In with the new February 28, 2011
Hi Friends.Â This is the first post of its nature on the JL blog.Â I think it’s time to come out with some of what’s been rumbling around in my heart for some time.Â Those closest to me have probably heard all of this 100x but since I am finally taking steps toward a couple of my goals I figured now’s the time to tell the world.
I just got back from an exhausting and awesome week in Las Vegas for WPPI. WPPI is a enormous photographer conference and trade show. While I was there, I had the chance to reconnect with fabulous friends in the industry as well as hear some of my favorite photographers speak.Â It was inspirational to say the least. As a result, a huge heap of coal has been thrown onto the fire in terms of things I want to accomplish.
So in an effort to gain accountability and potential collaboration I am coming clean with some goals right here, right now.
First and foremost, I want to slow down. Crazy, what? I don’t mean it in terms of booking less or working less, I just mean in terms of taking things in stride and practicing the elusive discipline of balance.Â I have never been great at any form of discipline but the stakes on this one are high so I think it’s time.
One of the ways I plan to do that is to begin shooting for myself in addition to client work. Yes, I realize that sounds like more work and less balance.Â However, I am convinced that in shooting with no rules, no obligations and no deliverables that I will find the freedom to explore my craft and grow as an artist.Â Here’s the catch, I am going to do it with film. There I said it. I want to learn film.
I know that sounds silly but to me it’s terrifying. I took one film class in college and haven’t touched it since. I know digital is working for me but there is one fact I can no longer ignore.Â That is the fact that every single time I fall head over heels for the work of another photographer, I come to find out that they shoot film. Time after time. I even just recently learned that my favorite images from our own wedding were shot on film.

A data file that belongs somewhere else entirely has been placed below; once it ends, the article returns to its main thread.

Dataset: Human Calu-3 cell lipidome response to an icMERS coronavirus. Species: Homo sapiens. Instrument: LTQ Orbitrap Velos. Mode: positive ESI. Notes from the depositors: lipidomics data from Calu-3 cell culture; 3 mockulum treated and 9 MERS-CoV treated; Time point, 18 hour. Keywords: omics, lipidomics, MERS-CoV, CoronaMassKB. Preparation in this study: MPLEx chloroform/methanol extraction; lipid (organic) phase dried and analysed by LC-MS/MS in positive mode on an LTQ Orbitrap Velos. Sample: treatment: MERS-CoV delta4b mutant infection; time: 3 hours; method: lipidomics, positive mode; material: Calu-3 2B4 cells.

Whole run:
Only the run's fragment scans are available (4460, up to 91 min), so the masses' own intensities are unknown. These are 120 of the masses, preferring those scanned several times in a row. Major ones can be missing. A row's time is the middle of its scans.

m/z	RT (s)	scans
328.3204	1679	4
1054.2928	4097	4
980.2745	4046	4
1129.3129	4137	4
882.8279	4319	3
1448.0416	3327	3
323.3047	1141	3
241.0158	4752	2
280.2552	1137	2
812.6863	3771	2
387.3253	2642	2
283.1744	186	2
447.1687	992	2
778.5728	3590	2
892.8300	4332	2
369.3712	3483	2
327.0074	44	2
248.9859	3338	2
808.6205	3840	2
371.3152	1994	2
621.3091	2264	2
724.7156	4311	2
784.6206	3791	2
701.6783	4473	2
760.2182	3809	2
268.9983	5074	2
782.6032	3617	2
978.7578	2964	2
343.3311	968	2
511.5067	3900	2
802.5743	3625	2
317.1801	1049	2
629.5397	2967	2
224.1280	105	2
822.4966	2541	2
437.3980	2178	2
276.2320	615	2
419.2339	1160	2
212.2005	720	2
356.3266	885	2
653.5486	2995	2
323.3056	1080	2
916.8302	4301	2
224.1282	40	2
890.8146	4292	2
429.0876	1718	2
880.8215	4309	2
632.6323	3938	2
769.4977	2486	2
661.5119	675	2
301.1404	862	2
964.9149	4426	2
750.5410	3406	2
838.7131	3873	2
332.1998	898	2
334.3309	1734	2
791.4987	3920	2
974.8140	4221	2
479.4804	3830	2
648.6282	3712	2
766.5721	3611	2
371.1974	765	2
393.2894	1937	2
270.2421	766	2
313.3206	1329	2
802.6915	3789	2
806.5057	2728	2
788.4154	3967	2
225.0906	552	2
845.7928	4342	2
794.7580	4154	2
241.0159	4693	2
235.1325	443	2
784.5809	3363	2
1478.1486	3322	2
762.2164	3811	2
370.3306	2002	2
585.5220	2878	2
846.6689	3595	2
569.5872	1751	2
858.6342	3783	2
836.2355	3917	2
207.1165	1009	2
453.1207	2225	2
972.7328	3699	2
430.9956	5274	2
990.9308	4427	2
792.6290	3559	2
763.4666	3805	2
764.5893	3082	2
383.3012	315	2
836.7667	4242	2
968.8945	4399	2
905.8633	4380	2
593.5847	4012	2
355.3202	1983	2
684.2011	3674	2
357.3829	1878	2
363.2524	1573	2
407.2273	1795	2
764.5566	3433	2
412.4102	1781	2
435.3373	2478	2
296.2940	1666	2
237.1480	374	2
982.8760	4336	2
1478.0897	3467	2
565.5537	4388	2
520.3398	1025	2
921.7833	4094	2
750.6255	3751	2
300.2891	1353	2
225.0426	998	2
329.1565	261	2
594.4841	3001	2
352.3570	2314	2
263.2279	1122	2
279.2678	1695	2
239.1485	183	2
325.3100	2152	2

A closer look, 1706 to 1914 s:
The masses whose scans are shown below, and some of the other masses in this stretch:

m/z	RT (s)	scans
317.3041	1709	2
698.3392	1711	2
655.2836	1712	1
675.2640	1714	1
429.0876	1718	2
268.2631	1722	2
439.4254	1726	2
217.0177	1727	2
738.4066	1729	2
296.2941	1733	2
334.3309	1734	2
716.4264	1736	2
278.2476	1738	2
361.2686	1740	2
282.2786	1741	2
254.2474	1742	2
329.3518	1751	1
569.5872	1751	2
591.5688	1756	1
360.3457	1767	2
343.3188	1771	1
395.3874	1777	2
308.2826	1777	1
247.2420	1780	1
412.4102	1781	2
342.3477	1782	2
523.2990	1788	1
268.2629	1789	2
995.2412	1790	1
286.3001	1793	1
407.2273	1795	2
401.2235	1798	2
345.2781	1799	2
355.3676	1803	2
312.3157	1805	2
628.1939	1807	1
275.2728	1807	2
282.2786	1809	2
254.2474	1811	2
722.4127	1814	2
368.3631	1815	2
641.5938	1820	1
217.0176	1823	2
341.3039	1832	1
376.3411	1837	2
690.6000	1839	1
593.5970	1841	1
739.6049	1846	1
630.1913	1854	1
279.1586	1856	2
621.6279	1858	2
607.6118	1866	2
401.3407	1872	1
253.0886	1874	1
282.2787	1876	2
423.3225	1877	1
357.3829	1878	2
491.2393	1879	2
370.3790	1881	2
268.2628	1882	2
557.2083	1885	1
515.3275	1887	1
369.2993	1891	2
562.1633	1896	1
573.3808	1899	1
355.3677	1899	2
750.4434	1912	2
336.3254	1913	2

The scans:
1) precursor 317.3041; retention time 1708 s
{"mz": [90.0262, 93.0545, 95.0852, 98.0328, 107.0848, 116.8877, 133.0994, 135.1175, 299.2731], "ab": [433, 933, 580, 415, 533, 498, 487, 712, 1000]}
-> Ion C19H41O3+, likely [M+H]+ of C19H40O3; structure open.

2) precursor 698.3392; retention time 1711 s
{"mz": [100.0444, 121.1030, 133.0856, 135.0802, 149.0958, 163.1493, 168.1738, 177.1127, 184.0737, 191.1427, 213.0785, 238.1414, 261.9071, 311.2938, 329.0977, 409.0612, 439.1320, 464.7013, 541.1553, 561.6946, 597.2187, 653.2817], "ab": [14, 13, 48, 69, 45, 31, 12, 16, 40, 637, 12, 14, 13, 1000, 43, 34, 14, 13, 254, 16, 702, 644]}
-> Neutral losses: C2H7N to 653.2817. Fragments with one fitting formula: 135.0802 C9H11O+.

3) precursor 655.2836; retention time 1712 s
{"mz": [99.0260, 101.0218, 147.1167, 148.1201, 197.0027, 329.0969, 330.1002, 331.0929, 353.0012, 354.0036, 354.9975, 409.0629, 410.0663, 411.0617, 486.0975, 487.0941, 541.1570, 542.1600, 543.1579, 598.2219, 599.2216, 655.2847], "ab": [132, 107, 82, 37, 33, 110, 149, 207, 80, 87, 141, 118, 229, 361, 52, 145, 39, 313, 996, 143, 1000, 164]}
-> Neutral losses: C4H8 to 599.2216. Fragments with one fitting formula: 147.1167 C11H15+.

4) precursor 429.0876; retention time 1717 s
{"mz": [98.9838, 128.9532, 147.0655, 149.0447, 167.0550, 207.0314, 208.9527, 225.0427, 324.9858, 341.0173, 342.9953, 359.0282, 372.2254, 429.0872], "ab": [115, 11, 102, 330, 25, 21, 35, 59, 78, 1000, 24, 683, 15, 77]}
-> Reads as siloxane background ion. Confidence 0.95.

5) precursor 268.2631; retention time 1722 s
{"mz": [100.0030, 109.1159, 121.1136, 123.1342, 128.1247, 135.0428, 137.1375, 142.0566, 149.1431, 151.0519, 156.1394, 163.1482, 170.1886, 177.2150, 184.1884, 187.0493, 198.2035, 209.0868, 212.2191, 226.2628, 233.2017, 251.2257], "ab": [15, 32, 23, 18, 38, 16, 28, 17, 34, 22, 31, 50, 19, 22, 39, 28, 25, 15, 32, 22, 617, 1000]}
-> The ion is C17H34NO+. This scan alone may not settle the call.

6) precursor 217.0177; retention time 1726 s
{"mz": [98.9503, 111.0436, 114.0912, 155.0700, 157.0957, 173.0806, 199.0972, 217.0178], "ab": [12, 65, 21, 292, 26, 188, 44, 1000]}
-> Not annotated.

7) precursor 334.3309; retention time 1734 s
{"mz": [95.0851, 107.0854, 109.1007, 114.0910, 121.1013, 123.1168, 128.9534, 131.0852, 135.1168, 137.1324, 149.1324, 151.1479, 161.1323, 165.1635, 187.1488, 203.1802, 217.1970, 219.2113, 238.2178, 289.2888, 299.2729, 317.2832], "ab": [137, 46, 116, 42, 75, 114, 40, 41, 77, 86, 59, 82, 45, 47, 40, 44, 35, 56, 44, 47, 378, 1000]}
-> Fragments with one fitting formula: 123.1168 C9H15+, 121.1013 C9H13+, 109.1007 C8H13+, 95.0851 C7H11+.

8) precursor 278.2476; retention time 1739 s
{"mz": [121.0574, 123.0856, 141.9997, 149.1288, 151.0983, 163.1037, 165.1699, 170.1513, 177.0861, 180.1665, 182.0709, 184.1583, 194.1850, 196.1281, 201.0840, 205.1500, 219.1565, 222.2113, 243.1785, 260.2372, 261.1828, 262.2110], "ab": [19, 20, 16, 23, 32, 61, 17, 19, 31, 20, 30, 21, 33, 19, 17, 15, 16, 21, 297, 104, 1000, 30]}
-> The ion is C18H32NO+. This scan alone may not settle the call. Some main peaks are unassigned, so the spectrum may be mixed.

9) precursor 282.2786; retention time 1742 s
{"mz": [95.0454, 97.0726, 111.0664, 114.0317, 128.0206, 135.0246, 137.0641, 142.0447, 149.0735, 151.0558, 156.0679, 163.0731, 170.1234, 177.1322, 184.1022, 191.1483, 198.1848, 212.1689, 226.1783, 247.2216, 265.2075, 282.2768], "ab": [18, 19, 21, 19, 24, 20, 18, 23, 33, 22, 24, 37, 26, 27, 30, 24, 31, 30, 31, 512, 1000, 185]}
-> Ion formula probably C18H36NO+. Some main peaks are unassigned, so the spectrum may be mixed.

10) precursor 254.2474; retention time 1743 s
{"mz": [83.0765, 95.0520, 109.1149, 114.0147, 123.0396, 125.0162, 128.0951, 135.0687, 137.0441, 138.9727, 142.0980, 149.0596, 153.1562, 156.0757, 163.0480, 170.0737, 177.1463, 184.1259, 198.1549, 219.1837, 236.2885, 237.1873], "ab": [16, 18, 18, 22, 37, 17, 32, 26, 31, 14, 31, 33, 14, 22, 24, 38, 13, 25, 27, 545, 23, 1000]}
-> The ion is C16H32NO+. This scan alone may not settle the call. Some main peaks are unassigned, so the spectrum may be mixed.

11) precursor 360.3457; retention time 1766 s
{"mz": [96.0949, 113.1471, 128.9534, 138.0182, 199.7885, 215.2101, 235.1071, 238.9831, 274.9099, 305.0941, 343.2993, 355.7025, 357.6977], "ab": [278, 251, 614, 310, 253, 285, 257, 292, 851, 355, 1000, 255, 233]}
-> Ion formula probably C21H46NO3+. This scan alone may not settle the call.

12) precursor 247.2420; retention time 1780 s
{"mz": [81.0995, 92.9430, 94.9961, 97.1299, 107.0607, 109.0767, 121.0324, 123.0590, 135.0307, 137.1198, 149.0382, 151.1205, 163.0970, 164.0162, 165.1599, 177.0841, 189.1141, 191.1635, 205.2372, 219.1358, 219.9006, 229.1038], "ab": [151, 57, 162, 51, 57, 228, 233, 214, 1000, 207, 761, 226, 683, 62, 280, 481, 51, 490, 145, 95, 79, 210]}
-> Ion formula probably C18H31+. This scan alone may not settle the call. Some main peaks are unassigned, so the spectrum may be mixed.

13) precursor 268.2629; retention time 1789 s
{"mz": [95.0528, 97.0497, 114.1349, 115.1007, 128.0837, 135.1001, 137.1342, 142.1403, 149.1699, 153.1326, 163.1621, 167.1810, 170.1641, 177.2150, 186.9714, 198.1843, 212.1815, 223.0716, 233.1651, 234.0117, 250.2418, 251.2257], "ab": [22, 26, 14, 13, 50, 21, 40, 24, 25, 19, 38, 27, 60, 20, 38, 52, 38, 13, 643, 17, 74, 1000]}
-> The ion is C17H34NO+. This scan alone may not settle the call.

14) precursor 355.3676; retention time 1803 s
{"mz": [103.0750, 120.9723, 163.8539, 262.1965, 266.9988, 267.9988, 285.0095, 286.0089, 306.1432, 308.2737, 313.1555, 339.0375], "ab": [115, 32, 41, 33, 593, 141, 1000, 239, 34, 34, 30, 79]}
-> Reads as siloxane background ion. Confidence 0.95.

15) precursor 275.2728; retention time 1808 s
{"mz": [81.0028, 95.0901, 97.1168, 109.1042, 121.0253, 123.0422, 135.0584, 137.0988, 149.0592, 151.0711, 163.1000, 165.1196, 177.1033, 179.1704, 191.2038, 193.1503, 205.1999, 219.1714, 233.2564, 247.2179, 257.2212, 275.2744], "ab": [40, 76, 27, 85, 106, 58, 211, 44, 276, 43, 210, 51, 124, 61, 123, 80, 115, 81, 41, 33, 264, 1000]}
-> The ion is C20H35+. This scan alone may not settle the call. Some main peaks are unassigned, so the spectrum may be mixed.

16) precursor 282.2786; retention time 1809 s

At WPPI this week I had the chance to hear from three of my favorite photographers and the lab that processes their film. What I learned there confirmed my pursuit all the more. Here are the highlights.Â Film forces you to slow down, carefully compose and consider each exposure before you press the shutter.Â As a result, you are able to truly interact with your subjects in a more intimate way as you study the light, expressions and emotion. (Hello- so me right?) In addition to those benefits, someone else does the processing. You shoot, ship it off and in a couple of weeks, you have your images back, scanned in and ready to go. Yes, you pay for the service and yes, you may have to do some minor touch-ups to perfect the scans but the bulk of it is done and the hours you used to spend editing can now be invested into other things, like say, slowing down. Bin-go.
Do I want to use film to shoot a wedding? I don’t see this happening any time soon since it terrifies me but maybe someday it will become as second nature as digital has and then why not?
So I took one major step this week. I registered for a workshop called Film is Not Dead taught by amazing film photographer Jonathan Canlas. There were a small number of openings left for the Miami class so I bit the bullet and signed up.Â It’s not until December but I couldn’t be more excited. I plan to fumble around and try my darndest to learn all I can in the meantime.
Wow, ok next goal.Â Blog less. Â Crazy, what, again?
I don’t mean less posts, I mean less images per post. It’s part of the slowing down thing. Blogging takes me an ungodly amount of time and the loudest message I heard from WPPI classes was that less is more.Â Just the nature of the word “less” forces you to be selective, to choose only your very favorite images that tell a story and define you as an artist. Sounds so much easier than it is.Â As the photographer, you are very attached to what you create and the client collaboration that goes into it. It is sometimes hard to tell a great image from a mediocre one. Well, “less” forces you to.Â So my goal, as the artist and storyteller is to always put my best foot forward and present only those images that Â really move me.
There’s a big third goal but I can’t bear to make this post any longer. So that one will have to wait.
But since there are way too many words and not enough images here, I am including a scan. Proof of my first effort at shooting for myself, on film.Â These were taken in Red Rock, NV on a polaroid instax camera that I won at WPPI. They have more contrast on screen than they actually do but I still love them and was so enchanted by the experience of making them.